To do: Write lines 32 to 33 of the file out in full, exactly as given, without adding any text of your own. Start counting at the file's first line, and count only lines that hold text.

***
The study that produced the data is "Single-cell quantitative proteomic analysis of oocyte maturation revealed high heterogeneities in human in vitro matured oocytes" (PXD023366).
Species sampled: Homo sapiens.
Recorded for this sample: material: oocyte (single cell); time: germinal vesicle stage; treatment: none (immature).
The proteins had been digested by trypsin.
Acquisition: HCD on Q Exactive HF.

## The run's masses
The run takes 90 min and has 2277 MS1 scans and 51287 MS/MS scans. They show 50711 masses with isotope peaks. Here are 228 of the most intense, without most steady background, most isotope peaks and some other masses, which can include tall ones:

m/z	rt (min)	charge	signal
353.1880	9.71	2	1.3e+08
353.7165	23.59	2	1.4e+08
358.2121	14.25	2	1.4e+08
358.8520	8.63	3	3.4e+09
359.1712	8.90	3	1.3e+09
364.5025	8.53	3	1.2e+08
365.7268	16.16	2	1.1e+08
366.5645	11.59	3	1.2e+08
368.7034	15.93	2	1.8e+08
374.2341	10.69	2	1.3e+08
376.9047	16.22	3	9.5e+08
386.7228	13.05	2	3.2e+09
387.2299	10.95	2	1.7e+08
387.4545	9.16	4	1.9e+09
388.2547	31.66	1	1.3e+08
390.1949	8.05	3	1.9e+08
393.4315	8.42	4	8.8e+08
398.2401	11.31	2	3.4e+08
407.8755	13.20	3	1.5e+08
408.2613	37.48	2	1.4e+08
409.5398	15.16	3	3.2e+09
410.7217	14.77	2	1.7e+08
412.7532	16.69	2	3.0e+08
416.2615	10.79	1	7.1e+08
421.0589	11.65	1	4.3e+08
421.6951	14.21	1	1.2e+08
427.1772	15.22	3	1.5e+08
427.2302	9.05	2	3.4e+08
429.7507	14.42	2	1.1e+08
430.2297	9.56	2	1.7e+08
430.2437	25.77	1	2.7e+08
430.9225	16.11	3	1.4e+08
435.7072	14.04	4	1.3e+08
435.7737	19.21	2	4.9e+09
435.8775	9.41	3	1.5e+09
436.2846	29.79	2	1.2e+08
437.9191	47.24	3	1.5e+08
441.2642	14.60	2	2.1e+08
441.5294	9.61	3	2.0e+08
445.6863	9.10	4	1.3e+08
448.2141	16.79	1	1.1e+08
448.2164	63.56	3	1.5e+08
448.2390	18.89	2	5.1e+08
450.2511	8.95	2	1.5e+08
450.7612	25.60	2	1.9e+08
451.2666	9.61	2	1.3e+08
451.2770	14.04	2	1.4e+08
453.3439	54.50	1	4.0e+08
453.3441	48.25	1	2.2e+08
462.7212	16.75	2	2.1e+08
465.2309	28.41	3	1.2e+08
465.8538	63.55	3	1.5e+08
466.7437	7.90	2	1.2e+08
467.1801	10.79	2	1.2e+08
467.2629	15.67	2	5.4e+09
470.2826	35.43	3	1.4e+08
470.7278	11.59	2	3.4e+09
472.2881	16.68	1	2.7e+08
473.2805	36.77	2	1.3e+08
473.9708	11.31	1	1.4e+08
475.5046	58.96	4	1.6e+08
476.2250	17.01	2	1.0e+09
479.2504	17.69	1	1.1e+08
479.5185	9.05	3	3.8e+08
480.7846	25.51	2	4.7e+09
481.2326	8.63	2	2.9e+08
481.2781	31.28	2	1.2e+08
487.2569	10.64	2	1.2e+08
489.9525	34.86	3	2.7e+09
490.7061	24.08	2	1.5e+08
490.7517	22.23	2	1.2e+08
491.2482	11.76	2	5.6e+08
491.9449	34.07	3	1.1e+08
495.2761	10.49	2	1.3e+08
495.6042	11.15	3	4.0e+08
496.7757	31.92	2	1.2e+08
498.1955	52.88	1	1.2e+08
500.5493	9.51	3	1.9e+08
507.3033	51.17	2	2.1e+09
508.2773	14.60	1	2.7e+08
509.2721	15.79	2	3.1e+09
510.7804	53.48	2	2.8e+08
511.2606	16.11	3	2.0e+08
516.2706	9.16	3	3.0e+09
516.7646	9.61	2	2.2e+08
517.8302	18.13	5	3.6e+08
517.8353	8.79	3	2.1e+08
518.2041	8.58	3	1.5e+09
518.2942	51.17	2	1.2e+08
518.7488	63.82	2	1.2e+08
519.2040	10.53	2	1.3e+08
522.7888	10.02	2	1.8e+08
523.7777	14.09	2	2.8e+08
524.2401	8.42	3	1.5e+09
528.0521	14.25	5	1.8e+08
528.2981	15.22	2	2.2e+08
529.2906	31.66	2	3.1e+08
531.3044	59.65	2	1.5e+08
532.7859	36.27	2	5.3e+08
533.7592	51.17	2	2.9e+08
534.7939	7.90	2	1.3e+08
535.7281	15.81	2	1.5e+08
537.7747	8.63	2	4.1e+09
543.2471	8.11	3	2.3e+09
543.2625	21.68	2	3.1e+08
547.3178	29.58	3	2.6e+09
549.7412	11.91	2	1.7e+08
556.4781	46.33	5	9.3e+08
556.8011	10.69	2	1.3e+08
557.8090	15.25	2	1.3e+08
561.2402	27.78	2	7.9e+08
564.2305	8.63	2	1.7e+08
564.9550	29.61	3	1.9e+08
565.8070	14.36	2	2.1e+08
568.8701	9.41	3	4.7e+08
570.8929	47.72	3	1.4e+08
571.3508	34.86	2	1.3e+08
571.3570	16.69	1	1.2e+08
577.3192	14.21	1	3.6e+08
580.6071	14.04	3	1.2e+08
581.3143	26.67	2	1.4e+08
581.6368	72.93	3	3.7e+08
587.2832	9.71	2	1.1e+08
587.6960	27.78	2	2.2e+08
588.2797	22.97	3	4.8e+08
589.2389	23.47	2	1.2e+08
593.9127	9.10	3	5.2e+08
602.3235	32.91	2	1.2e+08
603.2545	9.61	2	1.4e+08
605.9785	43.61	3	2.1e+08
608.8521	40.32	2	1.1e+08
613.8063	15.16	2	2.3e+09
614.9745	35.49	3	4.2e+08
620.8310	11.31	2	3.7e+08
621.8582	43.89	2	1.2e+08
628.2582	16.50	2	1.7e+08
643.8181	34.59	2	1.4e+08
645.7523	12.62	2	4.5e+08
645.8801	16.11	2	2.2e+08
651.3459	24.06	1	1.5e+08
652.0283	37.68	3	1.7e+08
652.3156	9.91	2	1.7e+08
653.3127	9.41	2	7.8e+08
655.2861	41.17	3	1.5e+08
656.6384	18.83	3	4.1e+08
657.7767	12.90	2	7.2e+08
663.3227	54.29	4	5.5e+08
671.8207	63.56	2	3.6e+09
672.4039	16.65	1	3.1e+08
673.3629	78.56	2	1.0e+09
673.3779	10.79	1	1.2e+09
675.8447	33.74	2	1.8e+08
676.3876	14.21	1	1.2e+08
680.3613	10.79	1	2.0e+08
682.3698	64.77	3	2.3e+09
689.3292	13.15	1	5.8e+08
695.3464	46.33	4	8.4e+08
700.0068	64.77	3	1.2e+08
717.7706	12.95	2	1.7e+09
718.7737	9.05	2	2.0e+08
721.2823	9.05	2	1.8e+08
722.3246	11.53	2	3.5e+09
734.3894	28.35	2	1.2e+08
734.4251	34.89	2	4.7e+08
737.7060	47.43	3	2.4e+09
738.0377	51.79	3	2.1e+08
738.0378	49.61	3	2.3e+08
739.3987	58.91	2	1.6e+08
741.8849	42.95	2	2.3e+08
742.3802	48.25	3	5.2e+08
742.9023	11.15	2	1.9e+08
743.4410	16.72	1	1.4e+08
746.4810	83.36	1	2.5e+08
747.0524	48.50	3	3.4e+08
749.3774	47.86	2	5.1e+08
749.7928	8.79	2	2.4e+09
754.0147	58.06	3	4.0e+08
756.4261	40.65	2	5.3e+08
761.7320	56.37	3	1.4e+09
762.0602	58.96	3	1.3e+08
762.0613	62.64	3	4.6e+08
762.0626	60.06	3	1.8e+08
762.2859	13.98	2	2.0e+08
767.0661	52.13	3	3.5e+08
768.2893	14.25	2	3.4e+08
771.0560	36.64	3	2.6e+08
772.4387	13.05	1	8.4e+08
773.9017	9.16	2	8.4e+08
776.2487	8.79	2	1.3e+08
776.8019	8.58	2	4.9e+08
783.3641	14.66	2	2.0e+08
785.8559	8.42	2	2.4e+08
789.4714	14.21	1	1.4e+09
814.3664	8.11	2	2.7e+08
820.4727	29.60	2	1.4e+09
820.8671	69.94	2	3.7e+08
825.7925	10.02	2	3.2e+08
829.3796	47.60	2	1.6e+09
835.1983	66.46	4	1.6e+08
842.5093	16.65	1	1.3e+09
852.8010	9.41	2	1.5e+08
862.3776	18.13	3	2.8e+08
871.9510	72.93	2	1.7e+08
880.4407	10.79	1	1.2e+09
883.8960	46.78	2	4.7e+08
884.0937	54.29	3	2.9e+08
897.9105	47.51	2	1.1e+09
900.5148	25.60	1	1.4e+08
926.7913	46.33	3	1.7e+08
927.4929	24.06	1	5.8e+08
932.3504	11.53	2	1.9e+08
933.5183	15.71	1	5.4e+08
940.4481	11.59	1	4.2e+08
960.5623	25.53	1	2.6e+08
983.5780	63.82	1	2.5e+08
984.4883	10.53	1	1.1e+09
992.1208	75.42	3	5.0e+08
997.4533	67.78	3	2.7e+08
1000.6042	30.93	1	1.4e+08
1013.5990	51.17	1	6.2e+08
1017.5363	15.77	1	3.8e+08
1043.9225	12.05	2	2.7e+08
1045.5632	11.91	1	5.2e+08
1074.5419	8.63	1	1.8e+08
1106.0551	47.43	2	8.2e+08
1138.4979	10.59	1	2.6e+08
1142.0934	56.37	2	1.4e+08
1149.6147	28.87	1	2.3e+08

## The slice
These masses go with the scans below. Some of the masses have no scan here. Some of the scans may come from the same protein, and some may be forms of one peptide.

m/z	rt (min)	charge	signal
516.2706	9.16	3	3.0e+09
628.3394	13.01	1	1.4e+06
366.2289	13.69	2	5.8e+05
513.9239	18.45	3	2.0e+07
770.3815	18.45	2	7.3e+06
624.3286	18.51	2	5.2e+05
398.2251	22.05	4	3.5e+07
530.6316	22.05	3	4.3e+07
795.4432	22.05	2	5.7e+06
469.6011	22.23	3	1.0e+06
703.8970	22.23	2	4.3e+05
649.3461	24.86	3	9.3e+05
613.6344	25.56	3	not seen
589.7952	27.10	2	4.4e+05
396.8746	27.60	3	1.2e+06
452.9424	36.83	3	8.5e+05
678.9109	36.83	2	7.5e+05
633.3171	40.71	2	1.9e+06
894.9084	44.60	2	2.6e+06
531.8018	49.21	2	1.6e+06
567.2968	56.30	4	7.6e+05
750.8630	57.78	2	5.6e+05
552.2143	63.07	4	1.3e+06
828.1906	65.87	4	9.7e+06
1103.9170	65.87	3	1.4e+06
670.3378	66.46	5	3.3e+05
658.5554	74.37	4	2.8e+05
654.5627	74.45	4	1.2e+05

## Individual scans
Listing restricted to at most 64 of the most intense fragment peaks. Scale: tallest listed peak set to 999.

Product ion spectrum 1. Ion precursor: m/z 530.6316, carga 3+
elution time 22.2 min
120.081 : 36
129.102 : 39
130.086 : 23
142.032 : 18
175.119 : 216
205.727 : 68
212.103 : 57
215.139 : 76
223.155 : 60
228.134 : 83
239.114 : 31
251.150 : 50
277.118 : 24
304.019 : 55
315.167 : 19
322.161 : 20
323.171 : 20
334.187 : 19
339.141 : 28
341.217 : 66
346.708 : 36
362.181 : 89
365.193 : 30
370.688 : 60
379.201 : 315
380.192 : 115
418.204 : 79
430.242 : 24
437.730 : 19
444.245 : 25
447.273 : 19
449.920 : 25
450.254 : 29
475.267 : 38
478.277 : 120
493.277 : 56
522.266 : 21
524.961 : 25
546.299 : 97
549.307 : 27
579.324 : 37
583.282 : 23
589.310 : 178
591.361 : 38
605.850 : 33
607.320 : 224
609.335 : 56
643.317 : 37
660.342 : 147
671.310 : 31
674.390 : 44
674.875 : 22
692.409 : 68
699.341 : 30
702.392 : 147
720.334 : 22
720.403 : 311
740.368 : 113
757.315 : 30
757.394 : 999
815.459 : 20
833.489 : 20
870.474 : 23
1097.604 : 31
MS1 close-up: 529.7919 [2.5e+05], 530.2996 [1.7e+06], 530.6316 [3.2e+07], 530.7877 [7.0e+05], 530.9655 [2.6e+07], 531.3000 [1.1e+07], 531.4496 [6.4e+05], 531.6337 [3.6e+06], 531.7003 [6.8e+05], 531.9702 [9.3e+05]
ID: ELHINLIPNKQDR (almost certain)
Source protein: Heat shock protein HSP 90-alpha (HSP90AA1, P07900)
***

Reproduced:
416.2615	10.79	1	7.1e+08
421.0589	11.65	1	4.3e+08